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What does the future hold for NATO's new chairman?

The last time NATO handed over to a new secretary general, in 2004, the alliance had 19 members, a handful of troops in Afghanistan and a diplomatic hangover from the US-led Iraq war.

world Updated: Jul 31, 2009 11:24 IST
Ben Nimmo

The last time NATO handed over to a new secretary general, in 2004, the alliance had 19 members, a handful of troops in Afghanistan and a diplomatic hangover from the US-led Iraq war.

When Denmark's former prime minister, Anders Fogh Rasmussen, 56, takes over the role on Saturday, he will inherit a club which has grown to 28 members, an Afghan mission numbering 64,500 men and diplomatic headaches stretching from Georgia to the Gulf of Aden.

All those factors are set to shape his four-year tenure, as NATO fights its Afghan war, looks for a more predictable relationship with Russia and struggles to agree who should join the alliance next.

Afghanistan is set to dominate Fogh Rasmussen's tenure, as it did that of his predecessor, Dutch former foreign minister Jaap de Hoop Scheffer.

The mission is not only NATO's biggest ever, it is far and away its bloodiest: over 1,000 Western troops have died since the alliance began operations in the "Graveyard of Empires".

The bulk of the casualties have been suffered by just a handful of countries whose troops are posted in the war-torn south: the US, Britain, Canada, the Netherlands and Denmark.

The Dutch are expected to pull out of Afghanistan next year, while Canada is debating a 2011 pull-out. Britain's role is also under fire at home after 22 soldiers were killed in action in July alone.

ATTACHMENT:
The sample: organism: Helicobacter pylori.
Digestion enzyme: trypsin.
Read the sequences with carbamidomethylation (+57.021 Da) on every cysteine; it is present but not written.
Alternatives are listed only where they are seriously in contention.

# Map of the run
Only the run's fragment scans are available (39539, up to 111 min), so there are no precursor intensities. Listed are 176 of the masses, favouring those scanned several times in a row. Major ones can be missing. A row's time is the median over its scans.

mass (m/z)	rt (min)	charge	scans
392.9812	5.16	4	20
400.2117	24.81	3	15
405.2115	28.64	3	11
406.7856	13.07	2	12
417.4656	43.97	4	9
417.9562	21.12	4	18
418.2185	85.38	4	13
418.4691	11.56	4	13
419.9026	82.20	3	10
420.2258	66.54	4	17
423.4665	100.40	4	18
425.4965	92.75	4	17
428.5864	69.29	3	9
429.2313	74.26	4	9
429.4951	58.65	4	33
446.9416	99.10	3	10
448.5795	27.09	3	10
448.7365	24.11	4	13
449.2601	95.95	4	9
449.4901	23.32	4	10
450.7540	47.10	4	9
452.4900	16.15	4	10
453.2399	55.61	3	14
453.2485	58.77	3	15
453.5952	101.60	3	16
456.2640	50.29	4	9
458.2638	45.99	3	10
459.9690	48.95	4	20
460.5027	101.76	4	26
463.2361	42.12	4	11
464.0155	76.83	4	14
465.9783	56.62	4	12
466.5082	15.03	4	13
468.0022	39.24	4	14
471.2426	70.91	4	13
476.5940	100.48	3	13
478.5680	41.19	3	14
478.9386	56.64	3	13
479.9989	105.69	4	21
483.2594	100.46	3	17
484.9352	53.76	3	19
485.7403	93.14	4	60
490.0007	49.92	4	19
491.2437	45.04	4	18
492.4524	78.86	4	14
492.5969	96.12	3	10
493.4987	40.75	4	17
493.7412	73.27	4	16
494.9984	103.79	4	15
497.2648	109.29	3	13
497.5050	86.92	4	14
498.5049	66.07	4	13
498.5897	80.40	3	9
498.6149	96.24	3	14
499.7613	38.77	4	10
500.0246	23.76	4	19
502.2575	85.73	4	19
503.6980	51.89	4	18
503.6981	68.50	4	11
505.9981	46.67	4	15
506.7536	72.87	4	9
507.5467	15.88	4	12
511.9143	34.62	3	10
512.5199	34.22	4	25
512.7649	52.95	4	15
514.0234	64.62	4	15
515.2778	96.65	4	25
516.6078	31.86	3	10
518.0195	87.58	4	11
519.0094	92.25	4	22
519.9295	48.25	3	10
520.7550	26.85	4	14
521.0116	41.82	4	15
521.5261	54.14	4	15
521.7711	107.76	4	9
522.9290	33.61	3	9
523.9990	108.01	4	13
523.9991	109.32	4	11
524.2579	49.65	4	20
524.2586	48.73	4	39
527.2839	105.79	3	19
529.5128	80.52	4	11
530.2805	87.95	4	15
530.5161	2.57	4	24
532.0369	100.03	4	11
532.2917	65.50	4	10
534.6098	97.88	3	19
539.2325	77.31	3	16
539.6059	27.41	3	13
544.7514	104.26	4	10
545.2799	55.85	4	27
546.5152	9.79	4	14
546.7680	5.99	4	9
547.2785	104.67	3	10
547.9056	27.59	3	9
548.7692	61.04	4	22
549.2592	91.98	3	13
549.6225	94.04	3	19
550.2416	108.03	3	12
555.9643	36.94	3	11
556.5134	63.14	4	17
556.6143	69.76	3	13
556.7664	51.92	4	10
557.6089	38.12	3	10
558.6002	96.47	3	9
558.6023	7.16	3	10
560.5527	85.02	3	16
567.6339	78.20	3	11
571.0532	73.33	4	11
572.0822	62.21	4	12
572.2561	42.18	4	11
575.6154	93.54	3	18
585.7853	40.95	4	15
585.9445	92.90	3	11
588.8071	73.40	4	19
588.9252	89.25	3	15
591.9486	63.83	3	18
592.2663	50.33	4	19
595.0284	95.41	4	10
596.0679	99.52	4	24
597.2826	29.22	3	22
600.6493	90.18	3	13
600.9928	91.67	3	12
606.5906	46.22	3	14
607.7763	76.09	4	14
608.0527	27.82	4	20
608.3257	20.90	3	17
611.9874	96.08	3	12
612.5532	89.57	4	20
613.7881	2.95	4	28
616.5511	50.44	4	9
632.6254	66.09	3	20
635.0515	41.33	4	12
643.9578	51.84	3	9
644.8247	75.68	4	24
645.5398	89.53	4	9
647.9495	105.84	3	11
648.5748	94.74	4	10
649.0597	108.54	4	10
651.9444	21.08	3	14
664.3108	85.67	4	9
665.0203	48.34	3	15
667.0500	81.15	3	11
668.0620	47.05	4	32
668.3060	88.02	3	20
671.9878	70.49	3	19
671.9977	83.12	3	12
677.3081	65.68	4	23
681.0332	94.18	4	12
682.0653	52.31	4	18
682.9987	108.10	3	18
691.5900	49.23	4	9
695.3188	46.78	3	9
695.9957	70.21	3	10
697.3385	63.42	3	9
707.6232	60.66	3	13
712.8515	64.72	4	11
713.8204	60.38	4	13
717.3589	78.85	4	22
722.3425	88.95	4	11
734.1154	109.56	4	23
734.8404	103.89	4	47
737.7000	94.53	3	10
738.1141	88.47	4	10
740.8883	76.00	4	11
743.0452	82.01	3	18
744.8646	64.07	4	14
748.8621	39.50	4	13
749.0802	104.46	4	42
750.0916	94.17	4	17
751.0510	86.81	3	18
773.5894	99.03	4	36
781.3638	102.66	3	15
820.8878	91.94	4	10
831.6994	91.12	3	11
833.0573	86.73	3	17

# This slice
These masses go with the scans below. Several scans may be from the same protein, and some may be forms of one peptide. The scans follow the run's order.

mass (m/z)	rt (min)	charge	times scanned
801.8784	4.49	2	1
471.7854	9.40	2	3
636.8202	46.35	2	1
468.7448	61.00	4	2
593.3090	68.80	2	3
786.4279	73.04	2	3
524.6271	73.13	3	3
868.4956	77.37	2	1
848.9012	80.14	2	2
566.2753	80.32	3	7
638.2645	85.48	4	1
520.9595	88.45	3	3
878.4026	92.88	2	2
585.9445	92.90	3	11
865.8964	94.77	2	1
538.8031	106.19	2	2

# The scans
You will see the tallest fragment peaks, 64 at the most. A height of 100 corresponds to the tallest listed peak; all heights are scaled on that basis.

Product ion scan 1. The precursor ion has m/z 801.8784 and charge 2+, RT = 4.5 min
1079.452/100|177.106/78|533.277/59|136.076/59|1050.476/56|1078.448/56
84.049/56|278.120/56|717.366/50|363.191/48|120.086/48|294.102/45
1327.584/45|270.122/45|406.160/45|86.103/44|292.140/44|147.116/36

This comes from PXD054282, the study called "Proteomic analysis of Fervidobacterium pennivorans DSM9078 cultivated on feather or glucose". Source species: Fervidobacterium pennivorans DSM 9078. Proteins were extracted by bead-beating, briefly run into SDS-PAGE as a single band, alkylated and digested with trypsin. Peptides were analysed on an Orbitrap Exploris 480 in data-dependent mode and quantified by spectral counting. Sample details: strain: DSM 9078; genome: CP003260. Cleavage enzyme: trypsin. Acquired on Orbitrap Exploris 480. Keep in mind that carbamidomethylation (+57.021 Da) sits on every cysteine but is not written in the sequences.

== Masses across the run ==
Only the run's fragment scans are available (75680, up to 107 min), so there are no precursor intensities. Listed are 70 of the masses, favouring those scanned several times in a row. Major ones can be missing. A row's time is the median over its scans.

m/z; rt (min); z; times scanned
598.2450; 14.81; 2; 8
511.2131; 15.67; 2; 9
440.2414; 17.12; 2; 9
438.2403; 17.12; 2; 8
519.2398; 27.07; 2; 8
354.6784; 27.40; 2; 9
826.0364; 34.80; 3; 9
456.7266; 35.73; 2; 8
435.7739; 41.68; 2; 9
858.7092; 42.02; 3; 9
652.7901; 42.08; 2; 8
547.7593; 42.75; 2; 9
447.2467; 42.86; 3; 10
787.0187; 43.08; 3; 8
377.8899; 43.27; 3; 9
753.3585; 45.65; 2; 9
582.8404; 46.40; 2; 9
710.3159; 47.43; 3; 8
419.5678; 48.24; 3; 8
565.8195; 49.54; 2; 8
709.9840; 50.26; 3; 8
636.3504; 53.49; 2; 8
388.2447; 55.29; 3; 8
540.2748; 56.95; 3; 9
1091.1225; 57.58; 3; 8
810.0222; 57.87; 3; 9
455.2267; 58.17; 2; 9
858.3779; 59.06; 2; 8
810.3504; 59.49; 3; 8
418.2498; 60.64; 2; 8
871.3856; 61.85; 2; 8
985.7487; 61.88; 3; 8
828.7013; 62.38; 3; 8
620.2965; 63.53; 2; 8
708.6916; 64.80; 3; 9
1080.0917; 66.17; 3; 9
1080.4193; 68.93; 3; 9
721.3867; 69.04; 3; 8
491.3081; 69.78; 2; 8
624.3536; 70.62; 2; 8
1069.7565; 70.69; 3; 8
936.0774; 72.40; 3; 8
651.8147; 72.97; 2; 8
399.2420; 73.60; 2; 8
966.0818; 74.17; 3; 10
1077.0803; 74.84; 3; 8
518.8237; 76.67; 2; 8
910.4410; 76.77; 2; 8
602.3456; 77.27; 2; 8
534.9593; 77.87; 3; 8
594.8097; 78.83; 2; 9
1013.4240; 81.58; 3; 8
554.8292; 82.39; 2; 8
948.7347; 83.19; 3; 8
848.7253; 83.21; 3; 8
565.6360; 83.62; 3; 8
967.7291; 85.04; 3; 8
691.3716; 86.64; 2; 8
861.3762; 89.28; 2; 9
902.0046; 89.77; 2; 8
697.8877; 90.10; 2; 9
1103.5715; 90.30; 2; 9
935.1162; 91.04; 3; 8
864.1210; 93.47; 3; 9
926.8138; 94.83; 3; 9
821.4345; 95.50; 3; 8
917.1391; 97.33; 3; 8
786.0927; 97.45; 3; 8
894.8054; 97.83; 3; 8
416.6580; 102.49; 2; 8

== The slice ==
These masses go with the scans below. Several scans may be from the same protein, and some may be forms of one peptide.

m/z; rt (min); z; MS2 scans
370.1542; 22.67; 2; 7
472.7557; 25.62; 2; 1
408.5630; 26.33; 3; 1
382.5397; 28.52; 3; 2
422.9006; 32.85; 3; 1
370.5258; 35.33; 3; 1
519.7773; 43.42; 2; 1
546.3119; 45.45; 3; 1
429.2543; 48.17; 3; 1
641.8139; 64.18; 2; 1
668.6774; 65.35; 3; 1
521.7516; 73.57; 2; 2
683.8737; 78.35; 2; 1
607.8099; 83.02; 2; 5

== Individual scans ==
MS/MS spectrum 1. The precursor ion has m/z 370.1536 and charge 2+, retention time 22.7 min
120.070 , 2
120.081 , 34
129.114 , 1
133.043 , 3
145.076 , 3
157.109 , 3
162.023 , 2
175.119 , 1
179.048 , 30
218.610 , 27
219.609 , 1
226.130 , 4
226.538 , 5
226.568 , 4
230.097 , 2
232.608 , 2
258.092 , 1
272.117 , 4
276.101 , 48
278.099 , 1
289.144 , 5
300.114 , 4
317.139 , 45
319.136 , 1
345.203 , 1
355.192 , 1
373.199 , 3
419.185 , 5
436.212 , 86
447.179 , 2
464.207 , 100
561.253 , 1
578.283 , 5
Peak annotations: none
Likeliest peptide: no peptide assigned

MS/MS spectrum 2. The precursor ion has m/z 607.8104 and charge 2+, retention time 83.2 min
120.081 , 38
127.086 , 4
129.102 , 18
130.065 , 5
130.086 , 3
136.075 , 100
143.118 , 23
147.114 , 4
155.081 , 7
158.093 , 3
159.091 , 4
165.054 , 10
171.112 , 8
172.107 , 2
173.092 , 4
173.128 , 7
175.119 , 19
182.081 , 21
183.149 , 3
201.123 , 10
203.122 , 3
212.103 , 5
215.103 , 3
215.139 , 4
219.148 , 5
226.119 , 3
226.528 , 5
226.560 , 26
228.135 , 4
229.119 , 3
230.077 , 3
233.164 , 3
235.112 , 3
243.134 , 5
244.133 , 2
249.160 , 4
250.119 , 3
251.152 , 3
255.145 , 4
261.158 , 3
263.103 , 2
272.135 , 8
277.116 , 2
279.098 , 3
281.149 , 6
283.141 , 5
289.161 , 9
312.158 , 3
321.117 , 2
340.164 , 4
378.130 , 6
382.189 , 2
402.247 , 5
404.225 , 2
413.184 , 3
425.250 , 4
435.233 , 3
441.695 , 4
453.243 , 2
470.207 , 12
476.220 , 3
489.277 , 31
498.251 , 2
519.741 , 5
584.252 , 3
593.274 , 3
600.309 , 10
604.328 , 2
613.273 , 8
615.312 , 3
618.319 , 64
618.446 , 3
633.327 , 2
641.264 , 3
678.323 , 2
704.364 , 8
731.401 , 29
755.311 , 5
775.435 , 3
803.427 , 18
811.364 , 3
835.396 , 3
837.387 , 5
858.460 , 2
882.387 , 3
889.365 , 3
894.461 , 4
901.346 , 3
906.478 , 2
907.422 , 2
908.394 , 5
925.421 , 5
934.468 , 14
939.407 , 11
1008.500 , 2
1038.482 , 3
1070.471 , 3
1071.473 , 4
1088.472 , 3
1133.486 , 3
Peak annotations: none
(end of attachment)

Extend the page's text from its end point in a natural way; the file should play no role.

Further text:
If they go, few other NATO states are likely to replace them. Some, such as the Baltic states, lack the manpower; others, such as France, Germany and Italy, who have the resources, are unwilling to send troops into a combat zone which has already cost so many lives.

That leaves Fogh Rasmussen with the task of shoring up NATO support for the mission, while preventing any repetition of earlier bitter accusations of unfair burden-sharing between members.

Divisions also remain within NATO over the question of alliance enlargement and its relationship with Russia - two issues which have become inextricably entwined.

NATO leaders at a summit in April 2008 agreed that Georgia and Ukraine would join the alliance at an unnamed point in the future.

The agreement was meant to keep the peace between members who wanted to see the former-Soviet republics join as soon as possible, such as the US, Britain and Poland, and those who warned that such a move would enrage Russia, such as Germany and Italy.

But Russia's invasion of Georgia a year ago, and its gas rows with Ukraine, have made Eastern relations a hot topic once again, with some members calling for closer ties with Moscow, and others accusing the Kremlin of trying to build a sphere of influence in Europe.

Fogh Rasmussen therefore faces the unenviable task of trying to forge alliance agreement on how to deal with the former-Soviet trio.

He will also have to find a new balance of power between NATO's heavyweights, the US, Britain, France and Germany, after France rejoined the alliance's military command after a 40-year absence.

And he will have to do all that while he tries to impose his own vision on NATO's future, with insiders saying that he will push to make the organisation more efficient, transparent and media-savvy.

That is to say nothing of the unexpected international crises which are likely to come his way.

Whatever else awaits Fogh Rasmussen in the next four years, the future certainly looks busy for the twelfth NATO secretary general.